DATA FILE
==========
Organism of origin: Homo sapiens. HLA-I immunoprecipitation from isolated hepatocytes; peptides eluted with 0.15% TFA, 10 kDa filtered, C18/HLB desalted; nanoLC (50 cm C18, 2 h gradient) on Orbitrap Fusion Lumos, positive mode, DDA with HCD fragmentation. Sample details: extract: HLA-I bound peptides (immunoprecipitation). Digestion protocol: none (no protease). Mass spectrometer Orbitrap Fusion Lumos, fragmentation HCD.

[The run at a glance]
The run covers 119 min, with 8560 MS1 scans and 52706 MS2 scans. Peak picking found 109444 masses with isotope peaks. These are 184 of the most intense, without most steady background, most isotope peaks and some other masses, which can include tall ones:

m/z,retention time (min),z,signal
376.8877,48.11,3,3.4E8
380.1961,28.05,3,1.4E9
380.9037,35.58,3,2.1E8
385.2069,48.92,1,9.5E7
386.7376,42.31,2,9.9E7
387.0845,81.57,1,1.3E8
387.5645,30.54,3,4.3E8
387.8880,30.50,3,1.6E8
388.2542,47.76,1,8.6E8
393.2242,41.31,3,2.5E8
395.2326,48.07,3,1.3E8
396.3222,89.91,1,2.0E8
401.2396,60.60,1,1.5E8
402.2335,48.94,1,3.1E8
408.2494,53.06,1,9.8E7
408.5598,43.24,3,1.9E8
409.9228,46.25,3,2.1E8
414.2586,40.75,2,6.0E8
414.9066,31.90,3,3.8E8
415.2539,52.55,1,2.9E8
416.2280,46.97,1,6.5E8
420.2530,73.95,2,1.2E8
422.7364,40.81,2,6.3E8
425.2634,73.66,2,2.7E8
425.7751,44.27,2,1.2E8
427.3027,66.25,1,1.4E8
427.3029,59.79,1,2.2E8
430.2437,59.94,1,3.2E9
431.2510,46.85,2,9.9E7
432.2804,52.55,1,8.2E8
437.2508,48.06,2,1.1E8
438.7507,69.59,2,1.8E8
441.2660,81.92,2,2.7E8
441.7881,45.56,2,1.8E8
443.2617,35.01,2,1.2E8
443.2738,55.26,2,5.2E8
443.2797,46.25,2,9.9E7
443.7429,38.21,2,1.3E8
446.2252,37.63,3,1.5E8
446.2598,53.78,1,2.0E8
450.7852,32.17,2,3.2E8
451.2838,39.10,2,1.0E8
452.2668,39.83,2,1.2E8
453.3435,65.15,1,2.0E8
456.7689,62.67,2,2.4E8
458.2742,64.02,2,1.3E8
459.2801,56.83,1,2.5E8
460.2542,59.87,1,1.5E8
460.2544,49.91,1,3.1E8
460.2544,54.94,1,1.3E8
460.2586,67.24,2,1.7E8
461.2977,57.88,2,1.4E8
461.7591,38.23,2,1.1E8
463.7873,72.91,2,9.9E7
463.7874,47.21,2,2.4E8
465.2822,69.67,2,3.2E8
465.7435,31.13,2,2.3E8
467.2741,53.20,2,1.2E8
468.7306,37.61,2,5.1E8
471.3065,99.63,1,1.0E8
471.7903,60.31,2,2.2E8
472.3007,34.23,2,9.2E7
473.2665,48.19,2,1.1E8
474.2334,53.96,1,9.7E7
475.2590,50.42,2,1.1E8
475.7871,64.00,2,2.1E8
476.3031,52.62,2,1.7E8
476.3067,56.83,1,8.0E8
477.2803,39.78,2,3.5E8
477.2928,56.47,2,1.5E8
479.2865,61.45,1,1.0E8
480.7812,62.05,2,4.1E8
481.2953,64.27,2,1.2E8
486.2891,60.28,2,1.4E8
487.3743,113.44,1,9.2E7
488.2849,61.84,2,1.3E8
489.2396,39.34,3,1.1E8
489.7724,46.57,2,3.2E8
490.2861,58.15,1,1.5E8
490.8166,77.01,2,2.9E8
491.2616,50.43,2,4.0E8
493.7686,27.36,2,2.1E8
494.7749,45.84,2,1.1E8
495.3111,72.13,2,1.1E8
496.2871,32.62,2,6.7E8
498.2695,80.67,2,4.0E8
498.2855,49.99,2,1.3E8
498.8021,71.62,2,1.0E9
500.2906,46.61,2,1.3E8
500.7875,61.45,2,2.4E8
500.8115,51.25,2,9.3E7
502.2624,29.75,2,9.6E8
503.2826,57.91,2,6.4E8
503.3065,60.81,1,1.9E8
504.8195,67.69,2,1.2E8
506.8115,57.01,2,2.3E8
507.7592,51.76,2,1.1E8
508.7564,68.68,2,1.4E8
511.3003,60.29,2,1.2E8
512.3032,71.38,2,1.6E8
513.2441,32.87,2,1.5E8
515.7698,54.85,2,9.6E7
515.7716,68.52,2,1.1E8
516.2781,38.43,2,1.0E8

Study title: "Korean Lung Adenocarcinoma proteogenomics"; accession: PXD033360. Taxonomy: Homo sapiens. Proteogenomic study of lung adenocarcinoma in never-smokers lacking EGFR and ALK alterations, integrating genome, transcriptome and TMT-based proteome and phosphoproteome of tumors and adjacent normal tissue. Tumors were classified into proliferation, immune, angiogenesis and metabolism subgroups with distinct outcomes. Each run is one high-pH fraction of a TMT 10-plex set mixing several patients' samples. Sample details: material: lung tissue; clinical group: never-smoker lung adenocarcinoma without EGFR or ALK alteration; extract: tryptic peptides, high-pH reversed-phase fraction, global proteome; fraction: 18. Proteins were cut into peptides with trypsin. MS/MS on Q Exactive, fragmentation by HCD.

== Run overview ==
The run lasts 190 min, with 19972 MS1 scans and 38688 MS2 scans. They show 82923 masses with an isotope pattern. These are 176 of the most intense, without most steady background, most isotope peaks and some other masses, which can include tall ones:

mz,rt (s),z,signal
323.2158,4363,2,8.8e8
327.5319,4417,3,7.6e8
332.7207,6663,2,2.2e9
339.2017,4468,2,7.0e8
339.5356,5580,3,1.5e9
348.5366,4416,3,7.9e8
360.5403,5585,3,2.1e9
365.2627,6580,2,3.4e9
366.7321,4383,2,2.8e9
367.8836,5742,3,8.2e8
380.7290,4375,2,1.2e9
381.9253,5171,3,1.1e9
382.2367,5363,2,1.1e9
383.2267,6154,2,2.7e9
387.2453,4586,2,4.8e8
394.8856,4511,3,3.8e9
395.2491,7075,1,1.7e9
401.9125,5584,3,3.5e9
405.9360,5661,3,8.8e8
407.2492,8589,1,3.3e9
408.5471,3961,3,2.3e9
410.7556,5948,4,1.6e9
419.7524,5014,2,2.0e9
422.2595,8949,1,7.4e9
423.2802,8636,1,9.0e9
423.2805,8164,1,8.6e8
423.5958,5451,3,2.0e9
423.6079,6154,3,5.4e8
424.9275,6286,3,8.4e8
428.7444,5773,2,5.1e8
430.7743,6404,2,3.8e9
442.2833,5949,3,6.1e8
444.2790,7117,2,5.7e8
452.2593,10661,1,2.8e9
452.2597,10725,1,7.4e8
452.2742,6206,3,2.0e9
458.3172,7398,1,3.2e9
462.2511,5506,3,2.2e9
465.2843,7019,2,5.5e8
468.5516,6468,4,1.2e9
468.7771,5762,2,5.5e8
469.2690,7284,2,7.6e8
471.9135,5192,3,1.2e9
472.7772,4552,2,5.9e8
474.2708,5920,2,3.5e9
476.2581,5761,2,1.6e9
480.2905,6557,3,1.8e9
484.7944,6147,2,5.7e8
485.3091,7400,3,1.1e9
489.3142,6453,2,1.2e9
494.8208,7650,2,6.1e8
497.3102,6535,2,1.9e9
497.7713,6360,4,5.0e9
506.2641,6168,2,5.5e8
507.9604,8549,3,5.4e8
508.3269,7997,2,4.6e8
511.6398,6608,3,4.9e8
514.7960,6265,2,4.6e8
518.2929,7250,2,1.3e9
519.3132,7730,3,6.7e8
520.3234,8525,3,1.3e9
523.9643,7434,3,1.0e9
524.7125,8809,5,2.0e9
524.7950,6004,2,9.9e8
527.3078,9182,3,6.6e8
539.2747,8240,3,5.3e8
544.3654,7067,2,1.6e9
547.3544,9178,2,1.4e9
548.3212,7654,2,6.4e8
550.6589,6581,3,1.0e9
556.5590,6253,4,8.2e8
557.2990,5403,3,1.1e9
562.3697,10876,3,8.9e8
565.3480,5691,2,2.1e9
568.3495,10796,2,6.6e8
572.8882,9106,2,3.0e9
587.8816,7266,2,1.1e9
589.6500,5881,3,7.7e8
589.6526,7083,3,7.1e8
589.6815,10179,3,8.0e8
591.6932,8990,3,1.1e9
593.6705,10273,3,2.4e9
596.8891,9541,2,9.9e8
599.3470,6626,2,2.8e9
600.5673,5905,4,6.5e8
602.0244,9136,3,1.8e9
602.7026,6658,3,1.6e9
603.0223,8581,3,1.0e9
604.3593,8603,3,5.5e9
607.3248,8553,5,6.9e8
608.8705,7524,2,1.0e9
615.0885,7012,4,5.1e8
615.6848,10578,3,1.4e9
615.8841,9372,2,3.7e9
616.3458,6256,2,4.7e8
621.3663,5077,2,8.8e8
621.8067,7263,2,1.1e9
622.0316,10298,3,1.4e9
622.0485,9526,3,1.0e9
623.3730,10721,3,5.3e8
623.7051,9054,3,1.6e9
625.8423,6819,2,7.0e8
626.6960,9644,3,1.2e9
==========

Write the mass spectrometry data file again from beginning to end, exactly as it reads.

Organism of origin: Homo sapiens. HLA-I immunoprecipitation from isolated hepatocytes; peptides eluted with 0.15% TFA, 10 kDa filtered, C18/HLB desalted; nanoLC (50 cm C18, 2 h gradient) on Orbitrap Fusion Lumos, positive mode, DDA with HCD fragmentation. Sample details: extract: HLA-I bound peptides (immunoprecipitation). Digestion protocol: none (no protease). Mass spectrometer Orbitrap Fusion Lumos, fragmentation HCD.

[The run at a glance]
The run covers 119 min, with 8560 MS1 scans and 52706 MS2 scans. Peak picking found 109444 masses with isotope peaks. These are 184 of the most intense, without most steady background, most isotope peaks and some other masses, which can include tall ones:

m/z,retention time (min),z,signal
376.8877,48.11,3,3.4E8
380.1961,28.05,3,1.4E9
380.9037,35.58,3,2.1E8
385.2069,48.92,1,9.5E7
386.7376,42.31,2,9.9E7
387.0845,81.57,1,1.3E8
387.5645,30.54,3,4.3E8
387.8880,30.50,3,1.6E8
388.2542,47.76,1,8.6E8
393.2242,41.31,3,2.5E8
395.2326,48.07,3,1.3E8
396.3222,89.91,1,2.0E8
401.2396,60.60,1,1.5E8
402.2335,48.94,1,3.1E8
408.2494,53.06,1,9.8E7
408.5598,43.24,3,1.9E8
409.9228,46.25,3,2.1E8
414.2586,40.75,2,6.0E8
414.9066,31.90,3,3.8E8
415.2539,52.55,1,2.9E8
416.2280,46.97,1,6.5E8
420.2530,73.95,2,1.2E8
422.7364,40.81,2,6.3E8
425.2634,73.66,2,2.7E8
425.7751,44.27,2,1.2E8
427.3027,66.25,1,1.4E8
427.3029,59.79,1,2.2E8
430.2437,59.94,1,3.2E9
431.2510,46.85,2,9.9E7
432.2804,52.55,1,8.2E8
437.2508,48.06,2,1.1E8
438.7507,69.59,2,1.8E8
441.2660,81.92,2,2.7E8
441.7881,45.56,2,1.8E8
443.2617,35.01,2,1.2E8
443.2738,55.26,2,5.2E8
443.2797,46.25,2,9.9E7
443.7429,38.21,2,1.3E8
446.2252,37.63,3,1.5E8
446.2598,53.78,1,2.0E8
450.7852,32.17,2,3.2E8
451.2838,39.10,2,1.0E8
452.2668,39.83,2,1.2E8
453.3435,65.15,1,2.0E8
456.7689,62.67,2,2.4E8
458.2742,64.02,2,1.3E8
459.2801,56.83,1,2.5E8
460.2542,59.87,1,1.5E8
460.2544,49.91,1,3.1E8
460.2544,54.94,1,1.3E8
460.2586,67.24,2,1.7E8
461.2977,57.88,2,1.4E8
461.7591,38.23,2,1.1E8
463.7873,72.91,2,9.9E7
463.7874,47.21,2,2.4E8
465.2822,69.67,2,3.2E8
465.7435,31.13,2,2.3E8
467.2741,53.20,2,1.2E8
468.7306,37.61,2,5.1E8
471.3065,99.63,1,1.0E8
471.7903,60.31,2,2.2E8
472.3007,34.23,2,9.2E7
473.2665,48.19,2,1.1E8
474.2334,53.96,1,9.7E7
475.2590,50.42,2,1.1E8
475.7871,64.00,2,2.1E8
476.3031,52.62,2,1.7E8
476.3067,56.83,1,8.0E8
477.2803,39.78,2,3.5E8
477.2928,56.47,2,1.5E8
479.2865,61.45,1,1.0E8
480.7812,62.05,2,4.1E8
481.2953,64.27,2,1.2E8
486.2891,60.28,2,1.4E8
487.3743,113.44,1,9.2E7
488.2849,61.84,2,1.3E8
489.2396,39.34,3,1.1E8
489.7724,46.57,2,3.2E8
490.2861,58.15,1,1.5E8
490.8166,77.01,2,2.9E8
491.2616,50.43,2,4.0E8
493.7686,27.36,2,2.1E8
494.7749,45.84,2,1.1E8
495.3111,72.13,2,1.1E8
496.2871,32.62,2,6.7E8
498.2695,80.67,2,4.0E8
498.2855,49.99,2,1.3E8
498.8021,71.62,2,1.0E9
500.2906,46.61,2,1.3E8
500.7875,61.45,2,2.4E8
500.8115,51.25,2,9.3E7
502.2624,29.75,2,9.6E8
503.2826,57.91,2,6.4E8
503.3065,60.81,1,1.9E8
504.8195,67.69,2,1.2E8
506.8115,57.01,2,2.3E8
507.7592,51.76,2,1.1E8
508.7564,68.68,2,1.4E8
511.3003,60.29,2,1.2E8
512.3032,71.38,2,1.6E8
513.2441,32.87,2,1.5E8
515.7698,54.85,2,9.6E7
515.7716,68.52,2,1.1E8
516.2781,38.43,2,1.0E8

Study title: "Korean Lung Adenocarcinoma proteogenomics"; accession: PXD033360. Taxonomy: Homo sapiens. Proteogenomic study of lung adenocarcinoma in never-smokers lacking EGFR and ALK alterations, integrating genome, transcriptome and TMT-based proteome and phosphoproteome of tumors and adjacent normal tissue. Tumors were classified into proliferation, immune, angiogenesis and metabolism subgroups with distinct outcomes. Each run is one high-pH fraction of a TMT 10-plex set mixing several patients' samples. Sample details: material: lung tissue; clinical group: never-smoker lung adenocarcinoma without EGFR or ALK alteration; extract: tryptic peptides, high-pH reversed-phase fraction, global proteome; fraction: 18. Proteins were cut into peptides with trypsin. MS/MS on Q Exactive, fragmentation by HCD.

== Run overview ==
The run lasts 190 min, with 19972 MS1 scans and 38688 MS2 scans. They show 82923 masses with an isotope pattern. These are 176 of the most intense, without most steady background, most isotope peaks and some other masses, which can include tall ones:

mz,rt (s),z,signal
323.2158,4363,2,8.8e8
327.5319,4417,3,7.6e8
332.7207,6663,2,2.2e9
339.2017,4468,2,7.0e8
339.5356,5580,3,1.5e9
348.5366,4416,3,7.9e8
360.5403,5585,3,2.1e9
365.2627,6580,2,3.4e9
366.7321,4383,2,2.8e9
367.8836,5742,3,8.2e8
380.7290,4375,2,1.2e9
381.9253,5171,3,1.1e9
382.2367,5363,2,1.1e9
383.2267,6154,2,2.7e9
387.2453,4586,2,4.8e8
394.8856,4511,3,3.8e9
395.2491,7075,1,1.7e9
401.9125,5584,3,3.5e9
405.9360,5661,3,8.8e8
407.2492,8589,1,3.3e9
408.5471,3961,3,2.3e9
410.7556,5948,4,1.6e9
419.7524,5014,2,2.0e9
422.2595,8949,1,7.4e9
423.2802,8636,1,9.0e9
423.2805,8164,1,8.6e8
423.5958,5451,3,2.0e9
423.6079,6154,3,5.4e8
424.9275,6286,3,8.4e8
428.7444,5773,2,5.1e8
430.7743,6404,2,3.8e9
442.2833,5949,3,6.1e8
444.2790,7117,2,5.7e8
452.2593,10661,1,2.8e9
452.2597,10725,1,7.4e8
452.2742,6206,3,2.0e9
458.3172,7398,1,3.2e9
462.2511,5506,3,2.2e9
465.2843,7019,2,5.5e8
468.5516,6468,4,1.2e9
468.7771,5762,2,5.5e8
469.2690,7284,2,7.6e8
471.9135,5192,3,1.2e9
472.7772,4552,2,5.9e8
474.2708,5920,2,3.5e9
476.2581,5761,2,1.6e9
480.2905,6557,3,1.8e9
484.7944,6147,2,5.7e8
485.3091,7400,3,1.1e9
489.3142,6453,2,1.2e9
494.8208,7650,2,6.1e8
497.3102,6535,2,1.9e9
497.7713,6360,4,5.0e9
506.2641,6168,2,5.5e8
507.9604,8549,3,5.4e8
508.3269,7997,2,4.6e8
511.6398,6608,3,4.9e8
514.7960,6265,2,4.6e8
518.2929,7250,2,1.3e9
519.3132,7730,3,6.7e8
520.3234,8525,3,1.3e9
523.9643,7434,3,1.0e9
524.7125,8809,5,2.0e9
524.7950,6004,2,9.9e8
527.3078,9182,3,6.6e8
539.2747,8240,3,5.3e8
544.3654,7067,2,1.6e9
547.3544,9178,2,1.4e9
548.3212,7654,2,6.4e8
550.6589,6581,3,1.0e9
556.5590,6253,4,8.2e8
557.2990,5403,3,1.1e9
562.3697,10876,3,8.9e8
565.3480,5691,2,2.1e9
568.3495,10796,2,6.6e8
572.8882,9106,2,3.0e9
587.8816,7266,2,1.1e9
589.6500,5881,3,7.7e8
589.6526,7083,3,7.1e8
589.6815,10179,3,8.0e8
591.6932,8990,3,1.1e9
593.6705,10273,3,2.4e9
596.8891,9541,2,9.9e8
599.3470,6626,2,2.8e9
600.5673,5905,4,6.5e8
602.0244,9136,3,1.8e9
602.7026,6658,3,1.6e9
603.0223,8581,3,1.0e9
604.3593,8603,3,5.5e9
607.3248,8553,5,6.9e8
608.8705,7524,2,1.0e9
615.0885,7012,4,5.1e8
615.6848,10578,3,1.4e9
615.8841,9372,2,3.7e9
616.3458,6256,2,4.7e8
621.3663,5077,2,8.8e8
621.8067,7263,2,1.1e9
622.0316,10298,3,1.4e9
622.0485,9526,3,1.0e9
623.3730,10721,3,5.3e8
623.7051,9054,3,1.6e9
625.8423,6819,2,7.0e8
626.6960,9644,3,1.2e9